St. Vincent DeJamz: 5-12-14


A few weeks ago, DeJazz took you on a trip through space and time, introducing you to a plethora of jazz from its beginnings all the way to the modern age. But each of those selections represented only the tip of a very funky iceberg. This mix will explore a subset of jazz, called “fusion,” because of the way it melds the free form of traditional swing or bebop, with the personality and instrumentation of rock or funk. A warning, though: once you know fusion, you won’t think of music the same way again.

1. Miles Davis – “John McLaughlin” – Many consider Davis to be the father of fusion for giving the world this colossal album, “Bitches Brew.” But another key innovator in the burgeoning sound was the man for which this track was named, at the time a young, promising guitarist who would soon take the world by storm.

2. Billy Cobham – “Stratus” – Billy Cobham was rare for being a drummer as well as a sonic innovator. He was the first to develop the left hand lead technique which became a go-to for advanced jazz drummers. He was also another of the forefathers of fusion, with a funk-inspired sound that spawned so much great material. You can hear the bass line to “Stratus” sampled on a number of old hip-hop tracks.

3. Bob James – “Nautilus” – It’s unfortunate that smooth jazz has gotten such a bad rap as of late, but some early examples of it, such as this track by Bob James, speaks volumes about its potential. Another record frequently sampled, check out the mellow Rhodes timbre paired with the now-classic guitar riff.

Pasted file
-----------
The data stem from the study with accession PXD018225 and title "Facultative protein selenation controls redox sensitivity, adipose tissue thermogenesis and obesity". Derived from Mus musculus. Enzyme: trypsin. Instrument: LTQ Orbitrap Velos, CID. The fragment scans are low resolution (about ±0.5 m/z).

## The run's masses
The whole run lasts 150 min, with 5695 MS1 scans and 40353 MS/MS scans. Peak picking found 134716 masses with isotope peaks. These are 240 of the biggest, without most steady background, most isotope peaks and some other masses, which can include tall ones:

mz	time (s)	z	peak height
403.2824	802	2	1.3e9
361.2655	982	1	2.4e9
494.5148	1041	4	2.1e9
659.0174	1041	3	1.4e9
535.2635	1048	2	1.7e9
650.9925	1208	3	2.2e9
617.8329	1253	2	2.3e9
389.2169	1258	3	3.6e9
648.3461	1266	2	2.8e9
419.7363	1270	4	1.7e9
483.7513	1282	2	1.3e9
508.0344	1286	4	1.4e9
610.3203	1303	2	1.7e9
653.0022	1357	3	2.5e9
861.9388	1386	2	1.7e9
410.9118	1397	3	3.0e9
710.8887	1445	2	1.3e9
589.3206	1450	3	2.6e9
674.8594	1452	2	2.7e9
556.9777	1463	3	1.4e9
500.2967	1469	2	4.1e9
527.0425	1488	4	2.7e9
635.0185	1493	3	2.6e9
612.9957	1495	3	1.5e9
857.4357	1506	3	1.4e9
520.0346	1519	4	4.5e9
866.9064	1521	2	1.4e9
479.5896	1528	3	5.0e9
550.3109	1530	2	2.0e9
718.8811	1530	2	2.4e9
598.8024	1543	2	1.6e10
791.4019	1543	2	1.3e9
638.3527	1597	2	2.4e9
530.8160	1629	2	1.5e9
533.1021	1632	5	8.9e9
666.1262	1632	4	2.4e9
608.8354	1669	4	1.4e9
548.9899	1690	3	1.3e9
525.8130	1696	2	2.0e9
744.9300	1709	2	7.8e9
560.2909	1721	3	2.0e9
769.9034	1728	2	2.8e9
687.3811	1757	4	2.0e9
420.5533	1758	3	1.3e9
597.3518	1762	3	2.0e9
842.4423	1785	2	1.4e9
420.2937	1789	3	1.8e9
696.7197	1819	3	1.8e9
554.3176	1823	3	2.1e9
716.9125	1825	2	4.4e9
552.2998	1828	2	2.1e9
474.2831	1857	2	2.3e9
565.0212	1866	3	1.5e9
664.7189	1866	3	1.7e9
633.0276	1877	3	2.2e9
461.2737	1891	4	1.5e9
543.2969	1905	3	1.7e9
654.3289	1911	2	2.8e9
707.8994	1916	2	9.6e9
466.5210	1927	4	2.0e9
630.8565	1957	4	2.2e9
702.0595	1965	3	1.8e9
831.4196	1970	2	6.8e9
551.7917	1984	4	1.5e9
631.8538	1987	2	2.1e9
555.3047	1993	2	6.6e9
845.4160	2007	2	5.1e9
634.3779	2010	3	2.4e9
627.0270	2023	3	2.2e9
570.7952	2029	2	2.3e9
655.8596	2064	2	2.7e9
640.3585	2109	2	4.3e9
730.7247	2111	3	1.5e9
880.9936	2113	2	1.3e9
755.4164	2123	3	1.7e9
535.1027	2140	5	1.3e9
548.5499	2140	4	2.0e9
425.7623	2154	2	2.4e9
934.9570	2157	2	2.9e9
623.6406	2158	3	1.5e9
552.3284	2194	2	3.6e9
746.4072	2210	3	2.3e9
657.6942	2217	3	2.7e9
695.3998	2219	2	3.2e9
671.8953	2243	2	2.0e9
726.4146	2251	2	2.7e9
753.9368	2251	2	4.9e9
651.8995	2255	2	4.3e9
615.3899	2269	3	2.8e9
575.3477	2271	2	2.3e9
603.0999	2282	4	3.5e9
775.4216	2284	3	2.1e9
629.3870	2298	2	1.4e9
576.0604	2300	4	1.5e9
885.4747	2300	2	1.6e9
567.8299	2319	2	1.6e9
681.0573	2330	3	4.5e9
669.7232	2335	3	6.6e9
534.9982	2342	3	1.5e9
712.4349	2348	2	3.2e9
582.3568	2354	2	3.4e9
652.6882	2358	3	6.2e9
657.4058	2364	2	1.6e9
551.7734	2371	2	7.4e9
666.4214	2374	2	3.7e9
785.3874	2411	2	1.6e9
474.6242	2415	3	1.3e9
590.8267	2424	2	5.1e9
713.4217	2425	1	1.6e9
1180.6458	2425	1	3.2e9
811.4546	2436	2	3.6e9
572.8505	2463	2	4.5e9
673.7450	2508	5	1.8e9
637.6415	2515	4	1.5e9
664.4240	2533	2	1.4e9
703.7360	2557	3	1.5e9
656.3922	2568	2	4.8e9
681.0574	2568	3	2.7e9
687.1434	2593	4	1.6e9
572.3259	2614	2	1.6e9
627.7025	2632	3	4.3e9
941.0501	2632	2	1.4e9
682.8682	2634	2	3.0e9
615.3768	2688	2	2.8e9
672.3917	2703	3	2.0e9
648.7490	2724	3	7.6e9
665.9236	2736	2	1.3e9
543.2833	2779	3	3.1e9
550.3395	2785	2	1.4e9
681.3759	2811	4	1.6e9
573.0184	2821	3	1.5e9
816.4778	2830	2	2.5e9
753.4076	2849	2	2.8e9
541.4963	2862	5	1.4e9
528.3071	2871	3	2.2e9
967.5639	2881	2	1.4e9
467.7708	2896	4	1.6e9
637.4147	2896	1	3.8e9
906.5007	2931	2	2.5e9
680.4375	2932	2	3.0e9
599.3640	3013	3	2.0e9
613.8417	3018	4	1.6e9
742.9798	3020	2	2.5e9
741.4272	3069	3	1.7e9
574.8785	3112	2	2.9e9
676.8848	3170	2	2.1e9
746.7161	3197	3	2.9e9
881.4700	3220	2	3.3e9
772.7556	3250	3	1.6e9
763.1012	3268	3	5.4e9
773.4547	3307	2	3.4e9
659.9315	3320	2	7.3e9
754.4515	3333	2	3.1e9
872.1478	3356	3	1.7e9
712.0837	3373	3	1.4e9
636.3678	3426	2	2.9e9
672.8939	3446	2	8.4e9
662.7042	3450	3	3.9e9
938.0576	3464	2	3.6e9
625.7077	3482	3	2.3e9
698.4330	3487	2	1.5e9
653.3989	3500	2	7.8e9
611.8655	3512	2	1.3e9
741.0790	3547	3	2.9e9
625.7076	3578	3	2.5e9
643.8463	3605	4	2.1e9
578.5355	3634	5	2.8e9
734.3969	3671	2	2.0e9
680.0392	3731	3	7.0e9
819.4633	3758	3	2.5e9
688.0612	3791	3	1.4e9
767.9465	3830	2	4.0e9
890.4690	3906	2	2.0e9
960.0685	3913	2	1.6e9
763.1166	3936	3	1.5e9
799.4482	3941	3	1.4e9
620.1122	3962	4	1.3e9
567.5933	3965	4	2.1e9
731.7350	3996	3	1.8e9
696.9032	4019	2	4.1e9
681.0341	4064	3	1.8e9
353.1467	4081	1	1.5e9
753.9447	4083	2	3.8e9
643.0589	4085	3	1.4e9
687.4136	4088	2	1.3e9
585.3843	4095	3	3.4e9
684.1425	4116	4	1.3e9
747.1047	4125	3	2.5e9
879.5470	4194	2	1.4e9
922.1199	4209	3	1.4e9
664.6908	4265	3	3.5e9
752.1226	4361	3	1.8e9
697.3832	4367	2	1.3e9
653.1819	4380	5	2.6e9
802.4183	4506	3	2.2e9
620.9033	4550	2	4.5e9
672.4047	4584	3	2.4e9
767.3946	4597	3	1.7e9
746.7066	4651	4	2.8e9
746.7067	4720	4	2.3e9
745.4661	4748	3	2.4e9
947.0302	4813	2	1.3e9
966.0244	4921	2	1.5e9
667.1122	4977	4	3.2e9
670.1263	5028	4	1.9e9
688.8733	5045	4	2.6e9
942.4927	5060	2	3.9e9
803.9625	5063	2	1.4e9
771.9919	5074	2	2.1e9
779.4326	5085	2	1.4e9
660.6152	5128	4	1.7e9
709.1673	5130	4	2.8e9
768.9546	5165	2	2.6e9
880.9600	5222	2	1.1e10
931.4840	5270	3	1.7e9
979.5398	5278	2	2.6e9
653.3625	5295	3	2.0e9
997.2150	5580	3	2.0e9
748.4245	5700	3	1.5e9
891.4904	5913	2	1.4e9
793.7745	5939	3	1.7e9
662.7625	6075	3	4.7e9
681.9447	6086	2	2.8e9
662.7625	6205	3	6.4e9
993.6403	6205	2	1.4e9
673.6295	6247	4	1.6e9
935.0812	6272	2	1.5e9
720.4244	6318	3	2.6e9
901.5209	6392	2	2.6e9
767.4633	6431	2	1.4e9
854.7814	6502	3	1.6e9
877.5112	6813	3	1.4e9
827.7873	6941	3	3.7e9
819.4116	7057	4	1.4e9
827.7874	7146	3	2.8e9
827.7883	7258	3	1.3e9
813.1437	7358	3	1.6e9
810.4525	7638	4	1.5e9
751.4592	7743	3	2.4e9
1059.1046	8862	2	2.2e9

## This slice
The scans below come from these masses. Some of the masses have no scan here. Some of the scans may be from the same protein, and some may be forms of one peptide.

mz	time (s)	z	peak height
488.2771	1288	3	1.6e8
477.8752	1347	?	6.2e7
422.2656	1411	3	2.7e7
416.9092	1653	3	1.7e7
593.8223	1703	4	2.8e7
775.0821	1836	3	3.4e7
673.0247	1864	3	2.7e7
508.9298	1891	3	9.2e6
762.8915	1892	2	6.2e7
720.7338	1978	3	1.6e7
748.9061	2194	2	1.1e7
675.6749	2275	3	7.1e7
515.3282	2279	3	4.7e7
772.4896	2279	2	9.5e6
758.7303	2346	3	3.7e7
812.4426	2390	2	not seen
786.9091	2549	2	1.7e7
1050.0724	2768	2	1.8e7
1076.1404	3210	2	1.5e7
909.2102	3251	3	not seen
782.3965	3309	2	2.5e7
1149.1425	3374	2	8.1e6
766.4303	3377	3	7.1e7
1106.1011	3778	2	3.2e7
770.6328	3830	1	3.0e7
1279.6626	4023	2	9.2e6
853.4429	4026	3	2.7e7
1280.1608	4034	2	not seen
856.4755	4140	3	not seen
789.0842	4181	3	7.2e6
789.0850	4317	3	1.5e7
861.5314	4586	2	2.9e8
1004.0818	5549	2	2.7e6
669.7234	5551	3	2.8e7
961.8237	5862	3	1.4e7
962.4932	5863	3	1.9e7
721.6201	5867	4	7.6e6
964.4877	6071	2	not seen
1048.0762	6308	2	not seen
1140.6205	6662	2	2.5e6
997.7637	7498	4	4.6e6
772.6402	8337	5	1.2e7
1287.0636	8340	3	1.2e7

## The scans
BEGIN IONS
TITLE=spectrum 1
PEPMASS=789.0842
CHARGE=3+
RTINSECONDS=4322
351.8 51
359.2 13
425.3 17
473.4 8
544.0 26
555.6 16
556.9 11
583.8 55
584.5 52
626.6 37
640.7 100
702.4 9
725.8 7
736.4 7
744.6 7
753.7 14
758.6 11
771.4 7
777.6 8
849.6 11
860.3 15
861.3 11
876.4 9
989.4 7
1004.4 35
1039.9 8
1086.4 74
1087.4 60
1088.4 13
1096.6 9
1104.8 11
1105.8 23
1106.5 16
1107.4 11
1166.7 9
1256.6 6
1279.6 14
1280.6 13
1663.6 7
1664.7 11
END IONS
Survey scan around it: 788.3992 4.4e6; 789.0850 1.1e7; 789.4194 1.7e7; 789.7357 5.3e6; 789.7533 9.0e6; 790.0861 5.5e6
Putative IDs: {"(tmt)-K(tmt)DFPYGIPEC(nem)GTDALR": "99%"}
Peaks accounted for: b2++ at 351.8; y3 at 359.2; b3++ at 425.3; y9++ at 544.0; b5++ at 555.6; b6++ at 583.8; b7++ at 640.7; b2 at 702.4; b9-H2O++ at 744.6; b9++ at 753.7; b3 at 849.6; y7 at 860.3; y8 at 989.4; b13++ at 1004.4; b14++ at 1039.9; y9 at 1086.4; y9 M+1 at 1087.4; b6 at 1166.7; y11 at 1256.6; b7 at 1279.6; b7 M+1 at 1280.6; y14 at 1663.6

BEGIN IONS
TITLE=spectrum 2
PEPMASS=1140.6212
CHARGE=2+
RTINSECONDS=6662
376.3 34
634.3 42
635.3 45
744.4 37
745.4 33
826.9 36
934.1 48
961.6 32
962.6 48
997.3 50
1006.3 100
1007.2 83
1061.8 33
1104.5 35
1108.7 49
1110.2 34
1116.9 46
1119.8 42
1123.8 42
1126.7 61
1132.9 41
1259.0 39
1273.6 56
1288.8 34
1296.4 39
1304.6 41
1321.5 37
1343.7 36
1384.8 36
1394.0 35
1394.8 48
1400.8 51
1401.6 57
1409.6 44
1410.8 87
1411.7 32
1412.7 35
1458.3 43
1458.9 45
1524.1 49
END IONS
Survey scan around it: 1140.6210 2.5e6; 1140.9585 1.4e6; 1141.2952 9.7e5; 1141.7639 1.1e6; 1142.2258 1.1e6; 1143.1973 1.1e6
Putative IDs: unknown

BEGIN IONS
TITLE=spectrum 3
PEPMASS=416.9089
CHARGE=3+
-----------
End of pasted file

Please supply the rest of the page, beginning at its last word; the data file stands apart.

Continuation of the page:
4. Stanley Clarke – “School Days” – Fusion is certainly a bass-centric genre, which was a huge development for music as recently as the ’70s, after the instrument had long taken a backseat to the more audible members of the band. Stanley Clarke was a true virtuoso, a quality that you see often in jazz instrumentalists. He has such control over his instrument that he can play like a lead guitar, a horn player or fill any number of other roles. “School Days” is his classic from 1976 that still sounds almost new.

5. Petite Blonde – “Two Price Hit” – A bit off the beaten path as far as fusion is concerned, Petite Blonde is a band most notably comprised of Dennis Chambers on drums and Bill Evans on sax. They have an incredible energy on this live album recorded in 1992 in Germany.

6. Thundercat – “It Really Doesn’t Matter to You” – Leading the vanguard of modern fusion is an eclectic and endless list of names and personalities. One who remains outside the jazz snob circle is Thundercat, labelmate on Flying Lotus’s Brainfeeder Records. Thundercat is a master of the bass approaching Clarke levels, and shouldn’t be missed.